KULGAM, India (Reuters) - Kashmiri farmer Yusuf Malik learned that his son Owais, a 22-year old arts student and apple picker, had become an armed militant via a Facebook post.
Days after Owais disappeared from his home in this picturesque valley below the Himalayan ranges, his picture appeared on the social network, posted by a user the family said they did not recognise. The short, thin, curly-haired young man in casual jeans and a T-shirt stared resolutely at the camera, both hands clutching an AK-47 rifle.
In blood red font on the photo was scribbled his new allegiance: the Hizbul Mujahideen, or ‘The Party of Warriors’, the largest of the militant groups fighting to free the mostly-Muslim Kashmir from Indian rule.
“He was a responsible kid who cared about his studies,” said Yusuf, 49, staring down at the carpeted floor of his brick home where he sat on a recent winter morning, clasping his folded hands inside his traditional pheran cloak.
The family said it has not heard from Owais since.
Owais is one of a rising number of local militants fighting for independence of Kashmir - an insurgency being spread on social media amid India’s sustained, iron-fisted rule of the region.
Hundreds of thousands of Indian troops and armed police are stationed in this lush region at the foot of the Himalayas. India and rival Pakistan have always disputed the area and in the past three decades, an uprising against New Delhi’s rule has killed nearly 50,000 civilians, militants and soldiers, by official count.
Historically, that insurrection has largely been led by militants from Pakistan, who have infiltrated into the valley.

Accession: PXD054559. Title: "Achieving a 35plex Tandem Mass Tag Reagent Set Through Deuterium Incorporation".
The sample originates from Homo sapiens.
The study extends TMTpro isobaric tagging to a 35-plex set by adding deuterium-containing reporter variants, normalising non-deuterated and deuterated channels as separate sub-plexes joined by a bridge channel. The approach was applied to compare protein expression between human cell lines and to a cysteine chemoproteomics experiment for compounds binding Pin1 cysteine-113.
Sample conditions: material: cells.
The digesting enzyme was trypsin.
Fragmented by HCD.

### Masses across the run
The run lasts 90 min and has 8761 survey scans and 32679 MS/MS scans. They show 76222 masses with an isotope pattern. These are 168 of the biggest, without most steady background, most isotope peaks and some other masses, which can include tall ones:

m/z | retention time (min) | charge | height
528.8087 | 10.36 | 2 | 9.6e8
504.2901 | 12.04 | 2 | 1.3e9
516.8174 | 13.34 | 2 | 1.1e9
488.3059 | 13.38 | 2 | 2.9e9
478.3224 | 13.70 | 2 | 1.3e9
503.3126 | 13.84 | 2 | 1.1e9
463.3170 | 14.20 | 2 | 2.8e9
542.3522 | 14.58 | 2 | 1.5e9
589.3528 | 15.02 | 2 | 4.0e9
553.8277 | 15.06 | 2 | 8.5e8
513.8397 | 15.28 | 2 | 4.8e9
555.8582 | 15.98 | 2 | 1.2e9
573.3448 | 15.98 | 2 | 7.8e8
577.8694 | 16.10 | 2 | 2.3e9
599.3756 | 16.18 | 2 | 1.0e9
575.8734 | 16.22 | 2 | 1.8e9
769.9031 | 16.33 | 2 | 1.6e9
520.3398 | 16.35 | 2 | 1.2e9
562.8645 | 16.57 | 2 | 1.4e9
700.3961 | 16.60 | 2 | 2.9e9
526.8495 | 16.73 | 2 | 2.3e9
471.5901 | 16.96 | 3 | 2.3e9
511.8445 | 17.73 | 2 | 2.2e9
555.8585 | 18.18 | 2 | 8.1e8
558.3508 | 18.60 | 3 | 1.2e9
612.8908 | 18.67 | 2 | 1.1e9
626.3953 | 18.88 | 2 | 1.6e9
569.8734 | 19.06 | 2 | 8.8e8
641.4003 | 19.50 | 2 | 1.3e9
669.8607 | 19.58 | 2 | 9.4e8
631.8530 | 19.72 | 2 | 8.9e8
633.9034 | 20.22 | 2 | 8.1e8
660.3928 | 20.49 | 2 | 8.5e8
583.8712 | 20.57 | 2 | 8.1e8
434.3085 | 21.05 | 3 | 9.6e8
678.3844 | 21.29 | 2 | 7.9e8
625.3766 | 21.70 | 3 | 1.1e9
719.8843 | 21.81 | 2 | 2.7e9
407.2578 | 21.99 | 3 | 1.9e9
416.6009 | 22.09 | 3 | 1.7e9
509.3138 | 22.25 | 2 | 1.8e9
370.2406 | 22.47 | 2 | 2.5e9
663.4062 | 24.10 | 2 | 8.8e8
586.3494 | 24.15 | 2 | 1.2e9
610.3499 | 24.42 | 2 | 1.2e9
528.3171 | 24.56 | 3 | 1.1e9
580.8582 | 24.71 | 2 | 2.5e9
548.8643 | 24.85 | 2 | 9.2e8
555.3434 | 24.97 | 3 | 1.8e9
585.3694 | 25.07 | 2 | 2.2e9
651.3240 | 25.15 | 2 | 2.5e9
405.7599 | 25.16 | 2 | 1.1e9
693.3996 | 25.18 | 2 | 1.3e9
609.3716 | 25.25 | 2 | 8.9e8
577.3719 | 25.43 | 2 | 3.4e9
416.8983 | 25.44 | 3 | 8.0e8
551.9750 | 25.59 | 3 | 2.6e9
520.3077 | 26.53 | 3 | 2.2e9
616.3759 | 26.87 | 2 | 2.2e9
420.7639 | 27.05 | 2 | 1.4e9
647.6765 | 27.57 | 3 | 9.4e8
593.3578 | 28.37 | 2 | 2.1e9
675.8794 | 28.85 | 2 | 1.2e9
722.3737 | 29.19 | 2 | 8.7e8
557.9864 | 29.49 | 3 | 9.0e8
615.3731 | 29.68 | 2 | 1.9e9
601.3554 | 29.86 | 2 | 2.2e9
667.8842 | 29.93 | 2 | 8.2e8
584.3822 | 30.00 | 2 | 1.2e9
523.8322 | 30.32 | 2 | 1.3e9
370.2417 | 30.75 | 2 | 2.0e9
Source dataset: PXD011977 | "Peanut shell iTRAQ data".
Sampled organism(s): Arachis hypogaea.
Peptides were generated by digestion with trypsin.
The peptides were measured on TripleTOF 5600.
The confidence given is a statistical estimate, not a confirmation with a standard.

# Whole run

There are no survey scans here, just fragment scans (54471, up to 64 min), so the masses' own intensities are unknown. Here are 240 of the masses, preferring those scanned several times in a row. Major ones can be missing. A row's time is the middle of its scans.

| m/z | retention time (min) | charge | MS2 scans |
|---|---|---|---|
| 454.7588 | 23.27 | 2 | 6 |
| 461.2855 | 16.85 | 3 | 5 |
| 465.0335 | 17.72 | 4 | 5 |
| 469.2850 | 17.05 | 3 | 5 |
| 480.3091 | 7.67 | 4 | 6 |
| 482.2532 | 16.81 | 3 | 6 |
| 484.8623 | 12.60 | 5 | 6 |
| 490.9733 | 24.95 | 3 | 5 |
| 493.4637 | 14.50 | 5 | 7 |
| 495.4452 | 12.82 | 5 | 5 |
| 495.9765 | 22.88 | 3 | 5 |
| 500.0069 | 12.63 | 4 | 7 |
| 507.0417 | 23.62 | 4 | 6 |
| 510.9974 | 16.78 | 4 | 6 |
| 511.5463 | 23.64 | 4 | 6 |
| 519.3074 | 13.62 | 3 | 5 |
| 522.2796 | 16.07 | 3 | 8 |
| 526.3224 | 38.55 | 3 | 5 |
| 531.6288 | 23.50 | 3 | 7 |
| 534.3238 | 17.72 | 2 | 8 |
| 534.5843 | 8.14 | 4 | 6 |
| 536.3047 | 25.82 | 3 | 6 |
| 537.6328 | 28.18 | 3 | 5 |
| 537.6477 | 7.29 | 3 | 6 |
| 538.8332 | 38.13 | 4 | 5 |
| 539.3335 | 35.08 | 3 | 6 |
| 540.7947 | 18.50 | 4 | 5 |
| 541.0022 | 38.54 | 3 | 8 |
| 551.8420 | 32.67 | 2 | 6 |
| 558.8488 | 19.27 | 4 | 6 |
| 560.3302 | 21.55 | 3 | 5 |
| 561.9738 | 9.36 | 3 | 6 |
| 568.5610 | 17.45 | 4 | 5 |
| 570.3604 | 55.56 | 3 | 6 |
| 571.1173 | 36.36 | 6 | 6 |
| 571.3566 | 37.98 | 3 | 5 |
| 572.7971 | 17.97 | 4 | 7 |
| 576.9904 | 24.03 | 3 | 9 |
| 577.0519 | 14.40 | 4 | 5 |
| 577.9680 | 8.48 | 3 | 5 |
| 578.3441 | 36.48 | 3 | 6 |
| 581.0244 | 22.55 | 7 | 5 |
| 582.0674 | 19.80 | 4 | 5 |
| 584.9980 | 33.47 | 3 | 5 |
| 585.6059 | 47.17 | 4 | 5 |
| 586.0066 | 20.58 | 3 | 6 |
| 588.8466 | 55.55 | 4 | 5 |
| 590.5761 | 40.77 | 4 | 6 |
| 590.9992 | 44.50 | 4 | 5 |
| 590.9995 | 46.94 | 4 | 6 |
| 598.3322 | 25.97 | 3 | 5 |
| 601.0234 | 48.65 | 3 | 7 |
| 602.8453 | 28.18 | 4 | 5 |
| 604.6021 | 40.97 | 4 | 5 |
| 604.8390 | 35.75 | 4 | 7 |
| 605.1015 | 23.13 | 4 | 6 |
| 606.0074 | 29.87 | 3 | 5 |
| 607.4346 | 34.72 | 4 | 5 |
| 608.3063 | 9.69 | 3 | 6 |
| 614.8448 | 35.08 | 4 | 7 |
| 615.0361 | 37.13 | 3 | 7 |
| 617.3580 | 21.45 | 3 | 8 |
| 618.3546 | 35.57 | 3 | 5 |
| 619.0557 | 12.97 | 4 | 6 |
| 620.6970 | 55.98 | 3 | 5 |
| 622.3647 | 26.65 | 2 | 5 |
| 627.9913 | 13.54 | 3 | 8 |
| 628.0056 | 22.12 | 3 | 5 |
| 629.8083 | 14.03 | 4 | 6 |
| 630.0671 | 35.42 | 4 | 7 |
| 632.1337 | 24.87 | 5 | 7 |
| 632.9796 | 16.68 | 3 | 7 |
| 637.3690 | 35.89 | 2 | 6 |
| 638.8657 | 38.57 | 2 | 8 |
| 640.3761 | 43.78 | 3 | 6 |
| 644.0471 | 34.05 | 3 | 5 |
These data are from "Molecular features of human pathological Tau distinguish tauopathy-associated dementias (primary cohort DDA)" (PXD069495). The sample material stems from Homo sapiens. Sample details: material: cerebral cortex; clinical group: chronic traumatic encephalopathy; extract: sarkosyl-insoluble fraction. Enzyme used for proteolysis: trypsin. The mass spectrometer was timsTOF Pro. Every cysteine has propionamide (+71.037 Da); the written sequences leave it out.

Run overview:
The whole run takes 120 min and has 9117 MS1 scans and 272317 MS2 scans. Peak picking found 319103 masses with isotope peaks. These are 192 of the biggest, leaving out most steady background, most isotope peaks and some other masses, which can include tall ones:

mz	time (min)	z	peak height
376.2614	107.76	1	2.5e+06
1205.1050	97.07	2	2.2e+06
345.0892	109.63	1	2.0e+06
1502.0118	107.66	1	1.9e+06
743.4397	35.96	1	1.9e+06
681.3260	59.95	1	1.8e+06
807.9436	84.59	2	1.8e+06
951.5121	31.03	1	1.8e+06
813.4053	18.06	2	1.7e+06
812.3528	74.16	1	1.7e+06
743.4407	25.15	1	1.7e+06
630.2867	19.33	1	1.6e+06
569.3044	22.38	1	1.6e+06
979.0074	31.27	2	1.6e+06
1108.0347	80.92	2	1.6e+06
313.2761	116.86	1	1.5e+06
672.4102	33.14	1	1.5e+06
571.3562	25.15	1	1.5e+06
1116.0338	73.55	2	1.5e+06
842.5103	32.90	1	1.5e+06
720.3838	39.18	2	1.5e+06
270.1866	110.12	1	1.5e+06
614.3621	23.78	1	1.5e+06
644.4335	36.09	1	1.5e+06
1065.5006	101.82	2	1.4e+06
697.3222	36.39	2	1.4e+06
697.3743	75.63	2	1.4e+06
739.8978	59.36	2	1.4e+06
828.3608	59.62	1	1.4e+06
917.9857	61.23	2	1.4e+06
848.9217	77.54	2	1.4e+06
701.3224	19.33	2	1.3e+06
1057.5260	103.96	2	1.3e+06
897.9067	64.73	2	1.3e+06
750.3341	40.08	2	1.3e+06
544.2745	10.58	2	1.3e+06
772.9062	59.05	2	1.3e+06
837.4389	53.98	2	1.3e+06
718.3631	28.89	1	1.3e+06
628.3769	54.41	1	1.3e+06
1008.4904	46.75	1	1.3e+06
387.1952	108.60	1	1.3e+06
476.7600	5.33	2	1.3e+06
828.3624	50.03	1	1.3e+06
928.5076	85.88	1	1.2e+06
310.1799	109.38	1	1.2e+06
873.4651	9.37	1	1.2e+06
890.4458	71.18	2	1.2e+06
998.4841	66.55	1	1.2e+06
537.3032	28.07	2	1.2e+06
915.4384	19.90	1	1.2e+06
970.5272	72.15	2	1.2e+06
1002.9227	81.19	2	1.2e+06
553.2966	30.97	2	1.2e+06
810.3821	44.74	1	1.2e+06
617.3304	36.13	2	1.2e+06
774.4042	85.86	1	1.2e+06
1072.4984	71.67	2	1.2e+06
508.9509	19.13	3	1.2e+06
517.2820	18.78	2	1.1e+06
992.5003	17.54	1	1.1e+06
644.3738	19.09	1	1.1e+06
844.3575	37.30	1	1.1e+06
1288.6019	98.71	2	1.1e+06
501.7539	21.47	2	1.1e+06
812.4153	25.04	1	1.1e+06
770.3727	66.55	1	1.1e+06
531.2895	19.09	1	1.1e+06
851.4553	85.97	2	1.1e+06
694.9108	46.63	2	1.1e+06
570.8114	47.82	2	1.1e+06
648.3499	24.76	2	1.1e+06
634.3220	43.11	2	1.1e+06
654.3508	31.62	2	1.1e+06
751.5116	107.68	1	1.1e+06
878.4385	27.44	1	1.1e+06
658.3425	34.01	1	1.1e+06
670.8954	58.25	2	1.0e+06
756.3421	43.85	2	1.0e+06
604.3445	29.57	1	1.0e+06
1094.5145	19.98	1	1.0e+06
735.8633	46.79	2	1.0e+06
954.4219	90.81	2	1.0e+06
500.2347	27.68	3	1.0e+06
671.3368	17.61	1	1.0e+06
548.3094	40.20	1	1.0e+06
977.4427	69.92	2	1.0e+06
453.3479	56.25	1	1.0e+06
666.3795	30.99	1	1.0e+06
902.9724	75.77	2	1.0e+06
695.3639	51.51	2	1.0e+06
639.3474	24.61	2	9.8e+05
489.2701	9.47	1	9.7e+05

But now, an increasing number of locally-born Kashmiris are picking up arms, according to Indian officials. About 400 local Kashmiris have been recruited by militants since the start of 2016, nearly double the number in the previous six years, according to government data. India says Pakistani groups continue to provide training and arms - a claim Islamabad rejects.
Just a month before Owais Malik showed up on Facebook, another young man, Adil Ahmad Dar, left his home in a nearby part of Kashmir to join a militant group. This February, his suicide attack on a paramilitary convoy killed 40 Indian policemen, and took India and Pakistan to the brink of war.
After Dar’s attack, Indian security forces launched a major crackdown, searching Kashmiri homes and detaining hundreds of supporters, sympathisers and family members of those in armed groups. At least half a dozen gunbattles broke out between Indian police and militants.
The families of Dar and other young militants, as well as some local leaders and political experts, say run-ins between locals and security forces are one of the main reasons for anger and radicalisation. After the recent crackdown, they expect more young people to take up arms.
Outside the narrow lane that leads to the Malik family home in Kulgam in southern Kashmir, children walk to school past shuttered shopfronts and walls spray-painted with the word “azadi”, the local word for “freedom”. The graveyard at the end of the lane has an area for militants, who are remembered as “martyrs”.
Dar’s family claims he’d been radicalised in 2016 after being beaten up by Indian troops on his way back from school for pelting stones at them.
“Since then, he wanted to join the militants,” said his father Ghulam Hassan Dar, a farmer.
India’s home and foreign ministries did not respond to requests for comment on this story.
In news conferences since the suicide bombing, Lt. Gen. K.J.S. Dhillon, India’s top military commander in Kashmir, has dismissed allegations of harassment and rights abuses by Indian troops as “propaganda”. He said the recent crackdown by security forces has resulted in the killing of the masterminds of the attack, and militant recruitment has dipped in recent months.